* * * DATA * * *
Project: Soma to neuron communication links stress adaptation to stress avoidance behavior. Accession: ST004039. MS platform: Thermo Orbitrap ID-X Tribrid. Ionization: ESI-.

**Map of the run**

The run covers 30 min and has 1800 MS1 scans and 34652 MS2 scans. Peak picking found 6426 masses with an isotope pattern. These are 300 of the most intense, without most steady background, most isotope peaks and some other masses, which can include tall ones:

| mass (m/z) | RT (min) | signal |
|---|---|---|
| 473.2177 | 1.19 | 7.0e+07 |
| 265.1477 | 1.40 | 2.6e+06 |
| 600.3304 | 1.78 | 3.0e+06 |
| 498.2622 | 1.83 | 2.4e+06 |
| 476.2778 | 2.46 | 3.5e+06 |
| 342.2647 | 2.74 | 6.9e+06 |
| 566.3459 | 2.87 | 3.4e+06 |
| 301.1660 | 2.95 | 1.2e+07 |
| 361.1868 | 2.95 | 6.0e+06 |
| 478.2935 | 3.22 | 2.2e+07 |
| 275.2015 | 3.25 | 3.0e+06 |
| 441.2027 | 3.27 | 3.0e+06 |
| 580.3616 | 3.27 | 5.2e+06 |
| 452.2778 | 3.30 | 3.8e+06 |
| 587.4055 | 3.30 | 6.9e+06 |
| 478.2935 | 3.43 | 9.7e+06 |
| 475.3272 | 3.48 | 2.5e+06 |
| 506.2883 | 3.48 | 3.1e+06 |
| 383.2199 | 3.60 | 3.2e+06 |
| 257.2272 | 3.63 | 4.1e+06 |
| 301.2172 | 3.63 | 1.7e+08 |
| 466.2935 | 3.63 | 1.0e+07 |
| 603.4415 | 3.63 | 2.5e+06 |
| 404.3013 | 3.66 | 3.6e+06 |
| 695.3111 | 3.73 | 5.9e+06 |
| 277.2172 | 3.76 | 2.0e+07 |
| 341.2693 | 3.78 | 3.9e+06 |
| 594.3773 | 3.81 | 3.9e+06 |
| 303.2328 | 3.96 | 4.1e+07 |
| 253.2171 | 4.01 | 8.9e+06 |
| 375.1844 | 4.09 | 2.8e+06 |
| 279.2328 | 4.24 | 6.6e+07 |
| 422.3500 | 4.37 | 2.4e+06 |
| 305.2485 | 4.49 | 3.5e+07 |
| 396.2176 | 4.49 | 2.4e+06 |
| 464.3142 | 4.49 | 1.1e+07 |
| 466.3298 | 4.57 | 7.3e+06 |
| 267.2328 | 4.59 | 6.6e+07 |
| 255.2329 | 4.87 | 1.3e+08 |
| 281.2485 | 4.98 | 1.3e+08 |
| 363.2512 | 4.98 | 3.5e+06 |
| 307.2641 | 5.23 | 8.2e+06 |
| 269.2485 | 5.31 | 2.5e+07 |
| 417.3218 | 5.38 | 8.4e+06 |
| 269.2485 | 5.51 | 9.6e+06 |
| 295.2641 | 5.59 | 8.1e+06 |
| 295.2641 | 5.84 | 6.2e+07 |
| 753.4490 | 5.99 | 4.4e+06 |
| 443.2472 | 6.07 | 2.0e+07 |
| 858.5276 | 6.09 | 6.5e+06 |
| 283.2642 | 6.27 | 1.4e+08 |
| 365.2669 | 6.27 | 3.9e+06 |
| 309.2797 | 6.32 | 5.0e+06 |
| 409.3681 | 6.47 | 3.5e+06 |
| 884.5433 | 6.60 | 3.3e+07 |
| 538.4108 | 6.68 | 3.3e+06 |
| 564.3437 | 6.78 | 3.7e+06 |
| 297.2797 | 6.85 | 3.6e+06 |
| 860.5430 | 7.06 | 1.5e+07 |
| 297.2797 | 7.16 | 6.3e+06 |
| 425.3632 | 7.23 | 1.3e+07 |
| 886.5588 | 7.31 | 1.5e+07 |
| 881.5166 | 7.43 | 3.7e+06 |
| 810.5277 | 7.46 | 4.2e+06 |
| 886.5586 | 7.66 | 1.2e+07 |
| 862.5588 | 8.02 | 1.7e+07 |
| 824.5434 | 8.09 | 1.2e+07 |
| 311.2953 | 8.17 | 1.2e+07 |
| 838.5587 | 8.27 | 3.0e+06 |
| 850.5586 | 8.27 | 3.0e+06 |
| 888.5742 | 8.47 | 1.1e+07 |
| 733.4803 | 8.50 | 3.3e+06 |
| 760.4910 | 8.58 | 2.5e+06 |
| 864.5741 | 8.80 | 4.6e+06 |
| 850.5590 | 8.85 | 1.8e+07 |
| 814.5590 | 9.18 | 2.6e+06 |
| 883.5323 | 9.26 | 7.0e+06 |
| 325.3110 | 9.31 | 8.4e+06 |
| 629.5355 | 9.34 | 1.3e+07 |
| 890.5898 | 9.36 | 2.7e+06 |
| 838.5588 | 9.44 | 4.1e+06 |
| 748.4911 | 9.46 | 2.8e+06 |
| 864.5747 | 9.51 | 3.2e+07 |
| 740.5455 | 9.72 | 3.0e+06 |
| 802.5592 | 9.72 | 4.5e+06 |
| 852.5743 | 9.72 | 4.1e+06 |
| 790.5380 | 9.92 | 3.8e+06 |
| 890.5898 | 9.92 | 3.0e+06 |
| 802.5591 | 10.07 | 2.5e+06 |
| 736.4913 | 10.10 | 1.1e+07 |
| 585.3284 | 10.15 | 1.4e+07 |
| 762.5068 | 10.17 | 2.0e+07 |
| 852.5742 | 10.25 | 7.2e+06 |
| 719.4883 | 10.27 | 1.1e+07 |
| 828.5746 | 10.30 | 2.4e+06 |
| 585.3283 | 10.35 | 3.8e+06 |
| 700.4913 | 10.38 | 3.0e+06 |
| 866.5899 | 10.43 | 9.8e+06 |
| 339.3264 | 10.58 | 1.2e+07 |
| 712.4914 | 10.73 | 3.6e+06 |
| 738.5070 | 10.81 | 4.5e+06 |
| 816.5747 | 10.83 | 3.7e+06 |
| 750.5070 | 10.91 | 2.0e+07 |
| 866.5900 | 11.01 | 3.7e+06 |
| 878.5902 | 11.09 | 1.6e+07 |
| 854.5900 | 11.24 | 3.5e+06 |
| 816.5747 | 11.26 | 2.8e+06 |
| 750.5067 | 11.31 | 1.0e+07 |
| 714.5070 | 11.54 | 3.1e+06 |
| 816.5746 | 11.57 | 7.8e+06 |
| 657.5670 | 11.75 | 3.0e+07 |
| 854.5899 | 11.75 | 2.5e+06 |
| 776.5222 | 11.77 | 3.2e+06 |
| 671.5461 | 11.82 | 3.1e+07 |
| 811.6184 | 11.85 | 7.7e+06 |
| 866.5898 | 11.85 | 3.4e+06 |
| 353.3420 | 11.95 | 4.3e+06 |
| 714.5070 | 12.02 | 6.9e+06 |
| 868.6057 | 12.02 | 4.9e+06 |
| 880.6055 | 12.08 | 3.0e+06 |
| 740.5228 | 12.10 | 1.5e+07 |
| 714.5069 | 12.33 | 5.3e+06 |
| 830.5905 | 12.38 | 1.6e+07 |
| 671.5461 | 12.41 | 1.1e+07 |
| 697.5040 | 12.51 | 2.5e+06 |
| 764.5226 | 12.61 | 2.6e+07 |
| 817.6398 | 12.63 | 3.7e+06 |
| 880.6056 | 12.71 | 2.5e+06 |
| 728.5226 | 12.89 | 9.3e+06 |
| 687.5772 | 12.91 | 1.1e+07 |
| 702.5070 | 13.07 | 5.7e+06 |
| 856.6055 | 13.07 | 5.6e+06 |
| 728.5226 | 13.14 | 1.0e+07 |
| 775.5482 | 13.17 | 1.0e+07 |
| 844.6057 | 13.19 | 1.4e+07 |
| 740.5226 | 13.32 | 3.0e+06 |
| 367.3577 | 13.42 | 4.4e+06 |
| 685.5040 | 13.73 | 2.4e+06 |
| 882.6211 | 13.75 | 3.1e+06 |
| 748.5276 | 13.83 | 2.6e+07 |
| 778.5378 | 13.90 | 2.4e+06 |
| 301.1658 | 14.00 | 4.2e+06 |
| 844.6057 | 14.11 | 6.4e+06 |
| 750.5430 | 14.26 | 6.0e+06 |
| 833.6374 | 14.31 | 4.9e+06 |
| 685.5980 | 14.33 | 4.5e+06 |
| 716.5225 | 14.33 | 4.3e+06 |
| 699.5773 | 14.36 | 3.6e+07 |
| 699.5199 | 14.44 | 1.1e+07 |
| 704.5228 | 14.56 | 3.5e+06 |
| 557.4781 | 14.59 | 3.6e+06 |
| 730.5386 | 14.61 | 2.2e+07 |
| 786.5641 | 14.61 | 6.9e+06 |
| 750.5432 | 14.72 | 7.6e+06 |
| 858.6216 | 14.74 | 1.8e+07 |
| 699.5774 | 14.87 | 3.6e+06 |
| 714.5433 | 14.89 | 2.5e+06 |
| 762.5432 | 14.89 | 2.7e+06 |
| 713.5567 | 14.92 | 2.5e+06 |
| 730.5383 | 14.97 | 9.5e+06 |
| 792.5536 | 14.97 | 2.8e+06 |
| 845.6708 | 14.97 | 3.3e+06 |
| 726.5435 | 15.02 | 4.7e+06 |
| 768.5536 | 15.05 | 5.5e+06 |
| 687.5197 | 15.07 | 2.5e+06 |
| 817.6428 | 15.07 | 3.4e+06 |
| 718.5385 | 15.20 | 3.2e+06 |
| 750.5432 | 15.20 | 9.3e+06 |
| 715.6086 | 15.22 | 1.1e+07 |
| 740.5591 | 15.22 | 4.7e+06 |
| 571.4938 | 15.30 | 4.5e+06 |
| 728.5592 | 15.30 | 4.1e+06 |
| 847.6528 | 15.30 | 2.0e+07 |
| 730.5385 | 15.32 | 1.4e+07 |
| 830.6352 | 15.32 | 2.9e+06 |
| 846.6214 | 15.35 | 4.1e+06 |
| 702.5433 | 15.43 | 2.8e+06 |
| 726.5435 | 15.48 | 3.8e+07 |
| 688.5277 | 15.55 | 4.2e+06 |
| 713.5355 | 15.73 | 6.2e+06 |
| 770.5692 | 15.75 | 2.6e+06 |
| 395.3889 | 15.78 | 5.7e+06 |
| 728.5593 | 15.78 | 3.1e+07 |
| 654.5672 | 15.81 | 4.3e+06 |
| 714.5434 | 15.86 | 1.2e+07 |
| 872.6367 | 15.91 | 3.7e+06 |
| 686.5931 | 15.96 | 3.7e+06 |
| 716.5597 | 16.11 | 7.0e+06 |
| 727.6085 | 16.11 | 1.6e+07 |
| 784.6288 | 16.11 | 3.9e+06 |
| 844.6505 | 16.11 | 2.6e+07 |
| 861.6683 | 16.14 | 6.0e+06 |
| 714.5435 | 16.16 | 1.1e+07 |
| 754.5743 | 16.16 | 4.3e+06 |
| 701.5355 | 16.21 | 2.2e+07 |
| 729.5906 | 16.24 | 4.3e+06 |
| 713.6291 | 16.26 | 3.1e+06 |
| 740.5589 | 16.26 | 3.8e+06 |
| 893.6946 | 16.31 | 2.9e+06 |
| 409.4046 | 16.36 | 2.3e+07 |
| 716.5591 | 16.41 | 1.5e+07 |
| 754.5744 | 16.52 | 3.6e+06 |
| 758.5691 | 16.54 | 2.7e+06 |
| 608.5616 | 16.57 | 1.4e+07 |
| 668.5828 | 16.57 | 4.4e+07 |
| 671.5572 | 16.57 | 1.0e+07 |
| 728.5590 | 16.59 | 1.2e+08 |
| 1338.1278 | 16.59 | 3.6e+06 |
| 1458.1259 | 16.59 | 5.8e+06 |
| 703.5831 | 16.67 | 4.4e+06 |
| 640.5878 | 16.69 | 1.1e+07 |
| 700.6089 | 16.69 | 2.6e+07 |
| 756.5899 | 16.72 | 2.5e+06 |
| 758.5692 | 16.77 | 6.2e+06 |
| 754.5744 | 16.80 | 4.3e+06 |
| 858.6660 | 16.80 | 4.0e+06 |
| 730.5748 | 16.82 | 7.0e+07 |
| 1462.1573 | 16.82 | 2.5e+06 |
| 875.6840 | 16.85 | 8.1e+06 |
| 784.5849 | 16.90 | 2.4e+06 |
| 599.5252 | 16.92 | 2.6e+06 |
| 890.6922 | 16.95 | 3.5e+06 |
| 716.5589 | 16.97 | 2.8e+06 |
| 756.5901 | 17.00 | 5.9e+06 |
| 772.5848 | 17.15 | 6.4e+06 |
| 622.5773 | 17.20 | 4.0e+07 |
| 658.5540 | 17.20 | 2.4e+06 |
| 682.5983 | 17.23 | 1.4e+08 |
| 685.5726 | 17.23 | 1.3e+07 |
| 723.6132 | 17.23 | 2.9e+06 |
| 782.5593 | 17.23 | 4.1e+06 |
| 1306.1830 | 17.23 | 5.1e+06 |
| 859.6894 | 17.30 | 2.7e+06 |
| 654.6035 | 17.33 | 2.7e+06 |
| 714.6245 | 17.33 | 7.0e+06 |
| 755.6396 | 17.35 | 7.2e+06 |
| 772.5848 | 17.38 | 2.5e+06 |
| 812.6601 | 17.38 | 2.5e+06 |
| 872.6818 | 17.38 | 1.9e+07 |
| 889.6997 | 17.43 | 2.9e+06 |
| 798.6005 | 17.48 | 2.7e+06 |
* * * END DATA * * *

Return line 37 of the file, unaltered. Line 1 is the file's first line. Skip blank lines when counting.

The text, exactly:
| 279.2328 | 4.24 | 6.6e+07 |